The Flavor Game – Sweet And Salty

The journey took a long time. Traffic, while not overly congested, was heavy enough to slow things down. Mom was irritated by his expression. The speed with which he banged his thumb on the steering wheel increased rapidly. and stronger. My mind wandered thinking about that visit to the dentist.

It was probably the first visit I can remember. I kept feeling the tooth that was bothering me with my tongue. I was in pain but it kept me busy throughout the trip. Finally we got there and I started thinking about accepting the visit.

What will happen? My mind was working overtime! Sitting in the cold dentist’s chair, the sight of the frightening looking dental instruments neatly arranged on a tray sent shivers down my spine. Suddenly the dentist was sitting next to me with gloves and a face mask. I felt like I was going to pass out.

“Please open your mouth,” he said. I could hardly move. Then I felt cold steel bite into my teeth. As he located the damaged tooth, I felt a sharp, searing pain. to fix that,” I thought to myself.

“It has to go,” said the dentist. I just nodded and told myself I had to be brave. I got an injection that surprisingly wasn’t as painful as I expected. A while later I heard the dentist say, “That’s it.”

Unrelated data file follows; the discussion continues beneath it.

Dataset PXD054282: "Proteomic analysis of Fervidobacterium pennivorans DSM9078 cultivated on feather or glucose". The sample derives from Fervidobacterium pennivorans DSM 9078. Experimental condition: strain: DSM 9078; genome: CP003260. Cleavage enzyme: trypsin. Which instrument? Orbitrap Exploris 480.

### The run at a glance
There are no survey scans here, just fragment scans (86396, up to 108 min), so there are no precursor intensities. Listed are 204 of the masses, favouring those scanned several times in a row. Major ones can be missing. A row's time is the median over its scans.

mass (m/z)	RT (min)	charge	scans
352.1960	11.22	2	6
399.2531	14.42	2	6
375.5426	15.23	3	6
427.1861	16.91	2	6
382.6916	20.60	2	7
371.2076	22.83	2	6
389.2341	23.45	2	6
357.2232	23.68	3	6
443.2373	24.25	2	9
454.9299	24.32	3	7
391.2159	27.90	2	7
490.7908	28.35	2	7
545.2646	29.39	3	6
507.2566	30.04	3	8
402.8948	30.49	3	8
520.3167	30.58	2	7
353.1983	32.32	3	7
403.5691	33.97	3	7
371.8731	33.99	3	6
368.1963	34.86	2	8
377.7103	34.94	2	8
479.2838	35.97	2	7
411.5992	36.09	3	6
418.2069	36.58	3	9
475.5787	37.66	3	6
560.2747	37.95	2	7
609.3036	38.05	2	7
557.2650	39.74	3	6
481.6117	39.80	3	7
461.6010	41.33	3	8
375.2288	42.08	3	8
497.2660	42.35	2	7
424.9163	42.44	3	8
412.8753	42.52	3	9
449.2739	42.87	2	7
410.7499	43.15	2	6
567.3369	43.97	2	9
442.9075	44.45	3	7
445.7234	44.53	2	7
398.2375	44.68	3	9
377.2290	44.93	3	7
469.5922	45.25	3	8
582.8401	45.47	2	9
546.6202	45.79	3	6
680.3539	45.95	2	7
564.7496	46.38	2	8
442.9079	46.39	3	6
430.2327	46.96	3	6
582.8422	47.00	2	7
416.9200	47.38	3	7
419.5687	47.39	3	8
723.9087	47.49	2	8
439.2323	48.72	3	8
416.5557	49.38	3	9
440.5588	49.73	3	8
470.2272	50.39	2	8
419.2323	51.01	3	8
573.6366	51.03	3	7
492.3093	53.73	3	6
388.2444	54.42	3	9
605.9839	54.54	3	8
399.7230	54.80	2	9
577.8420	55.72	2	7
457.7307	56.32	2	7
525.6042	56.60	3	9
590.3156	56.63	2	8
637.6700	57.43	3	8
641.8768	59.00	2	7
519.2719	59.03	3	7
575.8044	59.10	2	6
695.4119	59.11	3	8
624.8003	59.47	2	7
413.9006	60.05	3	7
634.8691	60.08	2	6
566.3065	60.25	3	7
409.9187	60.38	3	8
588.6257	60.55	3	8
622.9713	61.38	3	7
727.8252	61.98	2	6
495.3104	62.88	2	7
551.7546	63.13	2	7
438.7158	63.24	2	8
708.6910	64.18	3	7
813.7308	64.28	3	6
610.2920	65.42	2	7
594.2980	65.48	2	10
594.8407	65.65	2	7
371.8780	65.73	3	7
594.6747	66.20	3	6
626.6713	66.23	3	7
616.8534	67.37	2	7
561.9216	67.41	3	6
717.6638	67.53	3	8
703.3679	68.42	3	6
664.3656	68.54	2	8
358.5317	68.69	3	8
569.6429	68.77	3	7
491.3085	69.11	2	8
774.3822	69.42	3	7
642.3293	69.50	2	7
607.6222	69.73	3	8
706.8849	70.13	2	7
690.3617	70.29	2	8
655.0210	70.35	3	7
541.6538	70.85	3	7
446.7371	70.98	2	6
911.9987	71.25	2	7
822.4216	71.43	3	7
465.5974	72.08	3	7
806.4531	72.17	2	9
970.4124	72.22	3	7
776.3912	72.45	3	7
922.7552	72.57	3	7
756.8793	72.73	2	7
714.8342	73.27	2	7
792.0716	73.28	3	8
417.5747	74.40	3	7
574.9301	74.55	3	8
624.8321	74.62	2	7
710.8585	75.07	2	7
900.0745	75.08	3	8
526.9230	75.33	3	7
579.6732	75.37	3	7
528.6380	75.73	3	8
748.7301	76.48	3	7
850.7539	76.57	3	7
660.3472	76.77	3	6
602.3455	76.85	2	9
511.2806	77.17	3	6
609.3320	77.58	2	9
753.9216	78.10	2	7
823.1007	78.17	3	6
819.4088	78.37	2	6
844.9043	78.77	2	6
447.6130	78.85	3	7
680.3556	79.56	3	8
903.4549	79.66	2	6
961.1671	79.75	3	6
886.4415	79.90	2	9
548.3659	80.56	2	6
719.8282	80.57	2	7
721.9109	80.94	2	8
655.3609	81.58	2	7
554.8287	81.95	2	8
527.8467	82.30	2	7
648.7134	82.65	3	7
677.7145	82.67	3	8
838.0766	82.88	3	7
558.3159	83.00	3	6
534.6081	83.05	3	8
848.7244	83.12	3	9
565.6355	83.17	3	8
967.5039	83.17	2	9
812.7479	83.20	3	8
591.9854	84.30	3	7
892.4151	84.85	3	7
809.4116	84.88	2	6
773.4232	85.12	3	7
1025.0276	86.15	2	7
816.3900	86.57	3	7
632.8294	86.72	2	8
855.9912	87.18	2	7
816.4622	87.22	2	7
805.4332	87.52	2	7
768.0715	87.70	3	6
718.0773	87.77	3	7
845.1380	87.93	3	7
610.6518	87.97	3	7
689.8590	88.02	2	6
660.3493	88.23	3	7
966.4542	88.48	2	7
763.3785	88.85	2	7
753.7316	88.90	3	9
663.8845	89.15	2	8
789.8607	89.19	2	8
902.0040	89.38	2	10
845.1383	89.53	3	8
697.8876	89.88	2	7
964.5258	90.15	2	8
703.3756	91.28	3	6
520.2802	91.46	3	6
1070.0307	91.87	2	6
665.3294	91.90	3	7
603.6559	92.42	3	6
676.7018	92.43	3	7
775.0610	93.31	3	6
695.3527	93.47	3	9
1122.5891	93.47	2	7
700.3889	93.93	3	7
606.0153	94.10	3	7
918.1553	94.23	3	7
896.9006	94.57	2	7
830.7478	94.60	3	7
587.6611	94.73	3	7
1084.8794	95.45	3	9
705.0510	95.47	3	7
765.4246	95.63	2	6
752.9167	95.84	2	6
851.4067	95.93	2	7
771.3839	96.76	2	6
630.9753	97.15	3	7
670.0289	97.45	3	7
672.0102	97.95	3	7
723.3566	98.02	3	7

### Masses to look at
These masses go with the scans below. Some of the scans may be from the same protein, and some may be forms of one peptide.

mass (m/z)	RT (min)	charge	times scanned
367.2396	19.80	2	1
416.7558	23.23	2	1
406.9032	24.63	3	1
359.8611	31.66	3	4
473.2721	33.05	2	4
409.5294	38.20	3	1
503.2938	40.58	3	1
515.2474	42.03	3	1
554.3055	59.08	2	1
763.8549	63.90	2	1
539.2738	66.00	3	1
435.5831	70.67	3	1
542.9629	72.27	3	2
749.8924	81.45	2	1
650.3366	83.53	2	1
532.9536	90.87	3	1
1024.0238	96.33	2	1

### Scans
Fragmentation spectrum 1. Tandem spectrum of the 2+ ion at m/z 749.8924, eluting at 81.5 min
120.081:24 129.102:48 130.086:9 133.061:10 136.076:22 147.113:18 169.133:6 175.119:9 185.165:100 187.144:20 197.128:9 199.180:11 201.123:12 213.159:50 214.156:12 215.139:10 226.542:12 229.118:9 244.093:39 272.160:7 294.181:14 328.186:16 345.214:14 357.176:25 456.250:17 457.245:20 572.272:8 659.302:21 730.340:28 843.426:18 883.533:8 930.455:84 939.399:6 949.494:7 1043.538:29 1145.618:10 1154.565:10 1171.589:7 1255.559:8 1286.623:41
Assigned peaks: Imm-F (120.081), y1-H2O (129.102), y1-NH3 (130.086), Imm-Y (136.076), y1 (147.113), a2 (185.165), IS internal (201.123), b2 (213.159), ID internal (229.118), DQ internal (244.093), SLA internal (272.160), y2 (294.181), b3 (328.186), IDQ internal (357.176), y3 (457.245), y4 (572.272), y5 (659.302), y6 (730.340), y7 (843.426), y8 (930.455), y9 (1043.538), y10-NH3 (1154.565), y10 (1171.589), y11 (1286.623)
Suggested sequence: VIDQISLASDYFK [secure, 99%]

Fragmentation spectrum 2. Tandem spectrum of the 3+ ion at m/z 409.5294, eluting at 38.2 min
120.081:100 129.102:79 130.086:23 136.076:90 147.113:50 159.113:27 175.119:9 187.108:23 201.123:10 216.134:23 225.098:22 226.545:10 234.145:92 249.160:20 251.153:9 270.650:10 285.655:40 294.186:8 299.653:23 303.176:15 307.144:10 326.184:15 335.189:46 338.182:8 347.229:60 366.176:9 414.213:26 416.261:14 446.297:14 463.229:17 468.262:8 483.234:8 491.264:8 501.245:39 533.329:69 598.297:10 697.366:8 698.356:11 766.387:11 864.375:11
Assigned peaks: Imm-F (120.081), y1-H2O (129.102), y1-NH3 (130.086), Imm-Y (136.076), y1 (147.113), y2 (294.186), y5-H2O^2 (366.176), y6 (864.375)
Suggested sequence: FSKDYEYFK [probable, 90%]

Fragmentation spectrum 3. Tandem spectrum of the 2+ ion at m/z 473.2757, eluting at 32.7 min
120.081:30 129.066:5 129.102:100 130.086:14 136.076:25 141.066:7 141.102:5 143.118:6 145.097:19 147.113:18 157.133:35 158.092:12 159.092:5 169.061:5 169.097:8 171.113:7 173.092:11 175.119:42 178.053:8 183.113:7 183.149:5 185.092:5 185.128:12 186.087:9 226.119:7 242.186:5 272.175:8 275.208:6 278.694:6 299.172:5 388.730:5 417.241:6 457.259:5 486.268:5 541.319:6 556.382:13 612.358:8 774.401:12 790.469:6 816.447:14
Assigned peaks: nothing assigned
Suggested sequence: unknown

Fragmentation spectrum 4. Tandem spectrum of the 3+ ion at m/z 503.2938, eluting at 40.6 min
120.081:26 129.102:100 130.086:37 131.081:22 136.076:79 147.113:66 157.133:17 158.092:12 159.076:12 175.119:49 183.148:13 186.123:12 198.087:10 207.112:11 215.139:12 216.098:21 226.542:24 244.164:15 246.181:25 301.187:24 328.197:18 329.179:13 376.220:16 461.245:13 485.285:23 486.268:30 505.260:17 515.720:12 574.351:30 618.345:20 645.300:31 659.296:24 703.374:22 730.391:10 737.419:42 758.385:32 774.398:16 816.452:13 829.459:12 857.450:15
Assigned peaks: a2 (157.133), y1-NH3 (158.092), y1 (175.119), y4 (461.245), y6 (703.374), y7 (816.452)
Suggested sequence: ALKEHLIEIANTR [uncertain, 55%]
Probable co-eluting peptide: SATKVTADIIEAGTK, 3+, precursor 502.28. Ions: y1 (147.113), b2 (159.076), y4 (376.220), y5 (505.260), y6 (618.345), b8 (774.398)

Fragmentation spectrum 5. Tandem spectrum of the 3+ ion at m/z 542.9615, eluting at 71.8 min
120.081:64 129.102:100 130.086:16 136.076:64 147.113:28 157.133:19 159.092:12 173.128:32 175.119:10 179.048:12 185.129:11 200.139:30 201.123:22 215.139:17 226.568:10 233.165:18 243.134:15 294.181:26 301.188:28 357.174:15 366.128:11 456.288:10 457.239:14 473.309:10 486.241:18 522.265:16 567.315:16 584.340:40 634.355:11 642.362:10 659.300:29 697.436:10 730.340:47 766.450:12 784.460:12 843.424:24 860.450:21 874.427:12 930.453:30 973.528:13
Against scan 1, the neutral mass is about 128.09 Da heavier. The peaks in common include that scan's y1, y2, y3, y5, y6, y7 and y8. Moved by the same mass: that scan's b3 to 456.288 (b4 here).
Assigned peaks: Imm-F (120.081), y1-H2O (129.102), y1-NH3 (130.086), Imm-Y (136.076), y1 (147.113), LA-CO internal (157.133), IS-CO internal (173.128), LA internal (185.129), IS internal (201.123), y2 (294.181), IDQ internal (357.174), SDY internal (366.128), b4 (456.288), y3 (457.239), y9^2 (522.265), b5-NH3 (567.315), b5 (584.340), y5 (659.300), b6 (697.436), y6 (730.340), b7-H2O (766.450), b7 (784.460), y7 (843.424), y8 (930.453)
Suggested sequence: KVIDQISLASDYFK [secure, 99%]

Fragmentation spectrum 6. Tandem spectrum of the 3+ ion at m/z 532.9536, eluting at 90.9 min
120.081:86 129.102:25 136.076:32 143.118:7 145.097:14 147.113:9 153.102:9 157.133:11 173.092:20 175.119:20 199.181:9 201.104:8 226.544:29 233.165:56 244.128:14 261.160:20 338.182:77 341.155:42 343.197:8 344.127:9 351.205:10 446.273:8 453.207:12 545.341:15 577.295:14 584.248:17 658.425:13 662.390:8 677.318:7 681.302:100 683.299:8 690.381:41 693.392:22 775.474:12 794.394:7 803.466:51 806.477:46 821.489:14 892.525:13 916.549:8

“My bad tooth was gone. I felt nothing. What a disappointment! We are born with a sweet tooth. It’s nature’s way of teaching us to seek out sweetness as sugar is required by the body for energy will.

Carbohydrates are what our bodies are looking for, and sugar is the simplest form of it. Glucose, also known as dextrose, is a simple sugar (monosaccharide) and the most common source of chemical energy used directly by our bodies. Commonly found in fruits and honey, it is the third sweetest sugar. Fructose or levulose is the sweetest simple sugar. High fructose corn syrup is a common ingredient in processed foods used for sweetening.

Our bodies utilize fructose more slowly than glucose and sucrose, resulting in a slower rise in blood sugar, making it a better choice for diabetics. A word of warning: the liver has to convert fructose into glucose before it can be consumed, and overconsumption can lead to obesity and also type II diabetes. Sucrose is the scientific name for table sugar, those wonderful white crystals we love, and it’s the most common source of sweetness. It consists of two simple sugars
(disaccharide), glucose and fructose and has the second sweetest taste after fructose. Lactose is a compound sugar composed of glucose and galactose and is the sugar found in milk.

Most adults are “lactose intolerant”, which leads most of us to digestive problems after consuming too much dairy.